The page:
Arizona sues government on Mexico border security
PHOENIX (Reuters) - Arizona on Thursday filed a lawsuit against the federal government, alleging that Washington has failed to secure the state's porous border with Mexico.
Gov. Jan Brewer and state Attorney General Tom Horne, both Republicans, told a news conference that they filed a counter suit against the government in federal court in Phoenix.
The suit is in response to a government lawsuit last year blocking key parts of the state's tough law cracking down on illegal immigrants.
"Because the federal government has failed to protect the citizens ... of Arizona, I am left with no other choice," Brewer told reporters at a news conference in central Phoenix, as several boisterous protesters attempted to shout her down.
"We did not want this fight. We did not start this fight. But, now that we are in it, Arizona will not rest until our border is secured and federal immigration laws are enforced," she added.
The desert state straddles a furiously trafficked corridor for human and drug smugglers from Mexico, and is the principal gateway for illegal immigrants entering the United States.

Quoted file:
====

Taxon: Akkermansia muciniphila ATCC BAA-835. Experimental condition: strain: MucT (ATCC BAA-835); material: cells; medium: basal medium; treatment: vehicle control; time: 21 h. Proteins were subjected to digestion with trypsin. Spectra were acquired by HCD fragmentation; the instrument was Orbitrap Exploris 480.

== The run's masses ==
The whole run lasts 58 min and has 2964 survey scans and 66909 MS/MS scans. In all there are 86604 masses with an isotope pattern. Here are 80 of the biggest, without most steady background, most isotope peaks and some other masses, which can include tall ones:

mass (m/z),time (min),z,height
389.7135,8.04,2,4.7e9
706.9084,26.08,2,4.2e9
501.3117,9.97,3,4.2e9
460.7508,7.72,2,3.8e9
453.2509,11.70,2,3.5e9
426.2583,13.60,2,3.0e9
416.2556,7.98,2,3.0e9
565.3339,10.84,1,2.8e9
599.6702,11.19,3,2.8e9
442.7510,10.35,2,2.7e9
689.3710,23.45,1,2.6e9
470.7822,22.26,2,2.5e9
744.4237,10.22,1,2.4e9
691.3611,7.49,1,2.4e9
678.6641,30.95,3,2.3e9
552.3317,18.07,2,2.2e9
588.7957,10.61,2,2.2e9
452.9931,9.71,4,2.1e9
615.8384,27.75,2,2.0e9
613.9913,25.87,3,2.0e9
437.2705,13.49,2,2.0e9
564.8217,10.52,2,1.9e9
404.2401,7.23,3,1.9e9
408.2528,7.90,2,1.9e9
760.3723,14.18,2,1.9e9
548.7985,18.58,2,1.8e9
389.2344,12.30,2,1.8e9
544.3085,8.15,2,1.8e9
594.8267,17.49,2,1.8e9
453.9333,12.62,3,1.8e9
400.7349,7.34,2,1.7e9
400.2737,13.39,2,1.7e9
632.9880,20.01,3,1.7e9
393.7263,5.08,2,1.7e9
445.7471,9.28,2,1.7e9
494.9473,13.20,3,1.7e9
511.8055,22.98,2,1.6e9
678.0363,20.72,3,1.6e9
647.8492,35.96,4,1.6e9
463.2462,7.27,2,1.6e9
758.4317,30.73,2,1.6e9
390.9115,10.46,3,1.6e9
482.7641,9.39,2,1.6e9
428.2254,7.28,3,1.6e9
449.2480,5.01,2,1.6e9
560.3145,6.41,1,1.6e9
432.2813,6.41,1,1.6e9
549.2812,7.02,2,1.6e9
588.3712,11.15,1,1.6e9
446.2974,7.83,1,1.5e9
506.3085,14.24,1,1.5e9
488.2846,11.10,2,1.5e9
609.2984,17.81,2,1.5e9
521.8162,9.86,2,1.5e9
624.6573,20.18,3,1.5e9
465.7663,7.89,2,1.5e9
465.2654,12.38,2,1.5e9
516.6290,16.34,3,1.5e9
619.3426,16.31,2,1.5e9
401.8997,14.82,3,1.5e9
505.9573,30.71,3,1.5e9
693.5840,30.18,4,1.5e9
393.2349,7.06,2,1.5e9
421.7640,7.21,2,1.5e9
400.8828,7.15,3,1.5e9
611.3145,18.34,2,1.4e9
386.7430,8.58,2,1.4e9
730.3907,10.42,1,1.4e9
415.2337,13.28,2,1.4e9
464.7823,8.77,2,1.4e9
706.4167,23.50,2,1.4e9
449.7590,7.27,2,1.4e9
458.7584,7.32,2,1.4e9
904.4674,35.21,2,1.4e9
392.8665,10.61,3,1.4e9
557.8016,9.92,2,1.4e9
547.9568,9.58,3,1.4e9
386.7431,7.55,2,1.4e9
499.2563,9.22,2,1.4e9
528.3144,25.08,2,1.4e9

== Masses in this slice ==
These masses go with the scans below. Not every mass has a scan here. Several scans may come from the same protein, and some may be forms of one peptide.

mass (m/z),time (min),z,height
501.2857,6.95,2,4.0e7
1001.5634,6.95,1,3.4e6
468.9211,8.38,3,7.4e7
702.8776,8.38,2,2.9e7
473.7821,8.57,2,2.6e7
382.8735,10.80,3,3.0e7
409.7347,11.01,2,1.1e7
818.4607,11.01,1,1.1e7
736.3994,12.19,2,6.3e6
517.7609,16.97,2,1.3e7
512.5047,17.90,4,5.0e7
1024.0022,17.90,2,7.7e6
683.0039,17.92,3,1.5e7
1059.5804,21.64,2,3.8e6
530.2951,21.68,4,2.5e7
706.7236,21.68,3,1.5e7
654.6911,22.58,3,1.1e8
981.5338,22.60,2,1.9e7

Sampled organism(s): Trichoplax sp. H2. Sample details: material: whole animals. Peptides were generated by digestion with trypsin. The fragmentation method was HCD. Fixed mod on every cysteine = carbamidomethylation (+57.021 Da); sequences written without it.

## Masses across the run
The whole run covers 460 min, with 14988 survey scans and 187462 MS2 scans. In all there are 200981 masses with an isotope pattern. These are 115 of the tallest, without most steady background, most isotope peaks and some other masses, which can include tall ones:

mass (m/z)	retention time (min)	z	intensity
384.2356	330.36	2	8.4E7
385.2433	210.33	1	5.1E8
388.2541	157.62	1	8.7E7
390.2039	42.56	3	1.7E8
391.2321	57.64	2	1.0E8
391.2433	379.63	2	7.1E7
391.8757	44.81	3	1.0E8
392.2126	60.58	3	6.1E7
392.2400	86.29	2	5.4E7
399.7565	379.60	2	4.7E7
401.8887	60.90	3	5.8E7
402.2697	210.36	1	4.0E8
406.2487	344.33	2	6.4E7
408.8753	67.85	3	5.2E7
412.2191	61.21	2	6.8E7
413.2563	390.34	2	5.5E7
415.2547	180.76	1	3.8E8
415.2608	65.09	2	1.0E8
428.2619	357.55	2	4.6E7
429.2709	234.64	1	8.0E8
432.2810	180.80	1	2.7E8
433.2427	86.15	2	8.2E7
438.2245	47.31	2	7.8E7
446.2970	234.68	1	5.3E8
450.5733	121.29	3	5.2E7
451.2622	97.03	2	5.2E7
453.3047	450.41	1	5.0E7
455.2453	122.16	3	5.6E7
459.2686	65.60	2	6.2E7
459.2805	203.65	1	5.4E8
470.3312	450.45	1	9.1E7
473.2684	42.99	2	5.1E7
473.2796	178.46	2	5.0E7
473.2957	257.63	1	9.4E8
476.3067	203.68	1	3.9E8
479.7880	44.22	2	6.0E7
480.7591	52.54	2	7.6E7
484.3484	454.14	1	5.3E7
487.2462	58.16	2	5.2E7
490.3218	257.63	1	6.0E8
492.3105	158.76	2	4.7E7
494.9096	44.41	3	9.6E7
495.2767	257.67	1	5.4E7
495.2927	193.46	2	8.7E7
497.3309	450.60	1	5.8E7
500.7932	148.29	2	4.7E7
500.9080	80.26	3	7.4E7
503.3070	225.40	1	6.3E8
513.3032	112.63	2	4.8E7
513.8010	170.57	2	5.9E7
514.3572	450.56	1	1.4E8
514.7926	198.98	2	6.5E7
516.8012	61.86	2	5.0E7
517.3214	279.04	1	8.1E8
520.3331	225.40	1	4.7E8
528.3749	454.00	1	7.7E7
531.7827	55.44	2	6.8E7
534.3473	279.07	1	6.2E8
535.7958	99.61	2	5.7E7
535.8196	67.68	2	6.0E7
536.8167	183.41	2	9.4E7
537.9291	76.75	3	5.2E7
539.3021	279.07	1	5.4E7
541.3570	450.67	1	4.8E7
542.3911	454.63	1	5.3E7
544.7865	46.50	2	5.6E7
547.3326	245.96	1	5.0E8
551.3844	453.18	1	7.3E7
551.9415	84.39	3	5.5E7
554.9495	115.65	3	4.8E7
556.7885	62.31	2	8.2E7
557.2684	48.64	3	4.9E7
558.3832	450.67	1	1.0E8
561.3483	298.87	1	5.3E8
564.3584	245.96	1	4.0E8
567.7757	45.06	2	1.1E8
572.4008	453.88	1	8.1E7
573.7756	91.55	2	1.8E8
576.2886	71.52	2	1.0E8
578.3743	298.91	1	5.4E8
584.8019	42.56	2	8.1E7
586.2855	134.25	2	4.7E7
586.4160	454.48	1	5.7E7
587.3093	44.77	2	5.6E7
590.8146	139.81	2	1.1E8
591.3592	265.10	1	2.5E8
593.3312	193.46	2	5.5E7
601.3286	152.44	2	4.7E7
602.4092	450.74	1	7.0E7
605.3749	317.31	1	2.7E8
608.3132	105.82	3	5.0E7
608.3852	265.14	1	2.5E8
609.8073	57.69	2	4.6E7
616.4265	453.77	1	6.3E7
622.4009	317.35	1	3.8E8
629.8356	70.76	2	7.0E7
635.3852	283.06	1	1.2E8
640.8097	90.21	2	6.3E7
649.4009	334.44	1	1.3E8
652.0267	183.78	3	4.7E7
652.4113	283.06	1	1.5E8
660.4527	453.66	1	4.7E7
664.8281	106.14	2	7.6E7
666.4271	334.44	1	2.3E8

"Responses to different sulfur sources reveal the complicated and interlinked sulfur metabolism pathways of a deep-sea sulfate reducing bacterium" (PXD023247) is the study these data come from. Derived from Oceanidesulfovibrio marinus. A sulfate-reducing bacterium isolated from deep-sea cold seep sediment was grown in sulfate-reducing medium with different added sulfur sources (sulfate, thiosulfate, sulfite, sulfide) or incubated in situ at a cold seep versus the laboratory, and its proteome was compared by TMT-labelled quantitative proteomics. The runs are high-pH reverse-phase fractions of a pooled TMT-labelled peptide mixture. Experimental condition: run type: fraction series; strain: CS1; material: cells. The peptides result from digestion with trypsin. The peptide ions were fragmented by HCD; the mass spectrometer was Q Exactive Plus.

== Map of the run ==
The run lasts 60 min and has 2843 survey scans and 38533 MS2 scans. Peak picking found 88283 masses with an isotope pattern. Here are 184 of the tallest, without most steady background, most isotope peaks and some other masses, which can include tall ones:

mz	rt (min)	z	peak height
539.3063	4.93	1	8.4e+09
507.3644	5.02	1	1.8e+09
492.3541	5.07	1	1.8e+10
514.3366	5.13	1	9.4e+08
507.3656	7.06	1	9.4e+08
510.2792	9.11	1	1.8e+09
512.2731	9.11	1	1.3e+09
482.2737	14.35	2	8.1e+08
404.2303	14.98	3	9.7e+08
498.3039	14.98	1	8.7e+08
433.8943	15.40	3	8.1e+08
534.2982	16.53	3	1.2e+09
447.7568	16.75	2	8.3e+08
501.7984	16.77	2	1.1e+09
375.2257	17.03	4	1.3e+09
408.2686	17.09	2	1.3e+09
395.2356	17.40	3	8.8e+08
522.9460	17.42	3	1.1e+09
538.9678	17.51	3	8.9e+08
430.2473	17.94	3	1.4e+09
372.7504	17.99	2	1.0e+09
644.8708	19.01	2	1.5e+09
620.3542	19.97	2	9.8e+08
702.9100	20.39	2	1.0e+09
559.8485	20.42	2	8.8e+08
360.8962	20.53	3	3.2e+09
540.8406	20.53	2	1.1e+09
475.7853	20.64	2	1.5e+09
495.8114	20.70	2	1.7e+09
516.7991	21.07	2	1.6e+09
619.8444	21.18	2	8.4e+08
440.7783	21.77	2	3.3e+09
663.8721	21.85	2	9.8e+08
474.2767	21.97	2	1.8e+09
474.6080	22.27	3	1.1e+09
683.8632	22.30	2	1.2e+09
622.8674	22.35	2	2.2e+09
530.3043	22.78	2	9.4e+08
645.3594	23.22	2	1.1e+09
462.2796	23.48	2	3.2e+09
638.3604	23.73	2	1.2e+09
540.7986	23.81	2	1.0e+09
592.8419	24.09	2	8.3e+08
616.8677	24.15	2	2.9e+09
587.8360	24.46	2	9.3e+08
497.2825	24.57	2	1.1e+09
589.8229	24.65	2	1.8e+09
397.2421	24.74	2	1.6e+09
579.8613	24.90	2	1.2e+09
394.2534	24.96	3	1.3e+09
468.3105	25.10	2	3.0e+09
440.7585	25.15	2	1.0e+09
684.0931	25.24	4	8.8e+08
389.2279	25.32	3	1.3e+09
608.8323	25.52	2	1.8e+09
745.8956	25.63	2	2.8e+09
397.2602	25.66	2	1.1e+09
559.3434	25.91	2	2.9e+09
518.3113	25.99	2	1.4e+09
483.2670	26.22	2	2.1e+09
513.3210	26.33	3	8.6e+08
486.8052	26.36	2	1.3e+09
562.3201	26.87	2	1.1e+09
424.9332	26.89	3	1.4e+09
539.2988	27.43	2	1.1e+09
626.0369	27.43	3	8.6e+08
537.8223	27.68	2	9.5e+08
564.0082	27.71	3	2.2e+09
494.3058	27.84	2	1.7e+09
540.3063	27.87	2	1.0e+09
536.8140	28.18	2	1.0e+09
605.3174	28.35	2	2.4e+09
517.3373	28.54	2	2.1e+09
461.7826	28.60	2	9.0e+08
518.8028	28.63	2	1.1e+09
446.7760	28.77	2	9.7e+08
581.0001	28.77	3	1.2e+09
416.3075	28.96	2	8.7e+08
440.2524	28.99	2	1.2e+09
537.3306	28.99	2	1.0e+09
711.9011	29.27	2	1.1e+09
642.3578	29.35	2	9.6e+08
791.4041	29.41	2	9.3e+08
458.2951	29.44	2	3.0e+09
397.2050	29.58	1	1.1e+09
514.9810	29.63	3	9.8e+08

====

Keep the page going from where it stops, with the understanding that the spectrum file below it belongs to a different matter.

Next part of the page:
In Washington, a spokesman for the U.S. Department of Homeland Security dismissed the suit as a "meritless court claim" that "does nothing to secure the border."
"Smart strategies, dedicated law enforcement personnel, and strategic partnerships with state, local, and tribal governments and agencies do," spokesman Matt Chandler said.
'RAMPANT ILLEGAL IMMIGRATION'
The suit detailed five separate counts, including allegations that the government had failed to achieve "operational control" over the border, enforce immigration laws, and protect Arizona from "harms associated with rampant illegal immigration."
Brewer locked horns with the federal government last April, when she signed the state's controversial measure cracking down on illegal immigrants into law.
It provoked protests in Arizona and around the country, although opinion polls showed that a majority of Americans supported the law,
At the heart of the state law is the requirement that police determine the immigration status of a person they have detained and suspect of being in the country illegally.
But before it could take effect last July, U.S. District Court Judge Susan Bolton blocked key parts of the state law, arguing immigration matters are the federal government's responsibility.
In November, a three-judge panel of the U.S. Court of Appeals for the Ninth Circuit heard arguments in the case. It has yet to issue a ruling.
Brewer said the state would most likely have to pursue its claims all the way to the U.S. Supreme Court.
She added that legal costs were covered by donations from thousands of Americans, and that no state taxpayer funds had been spent in defending the law.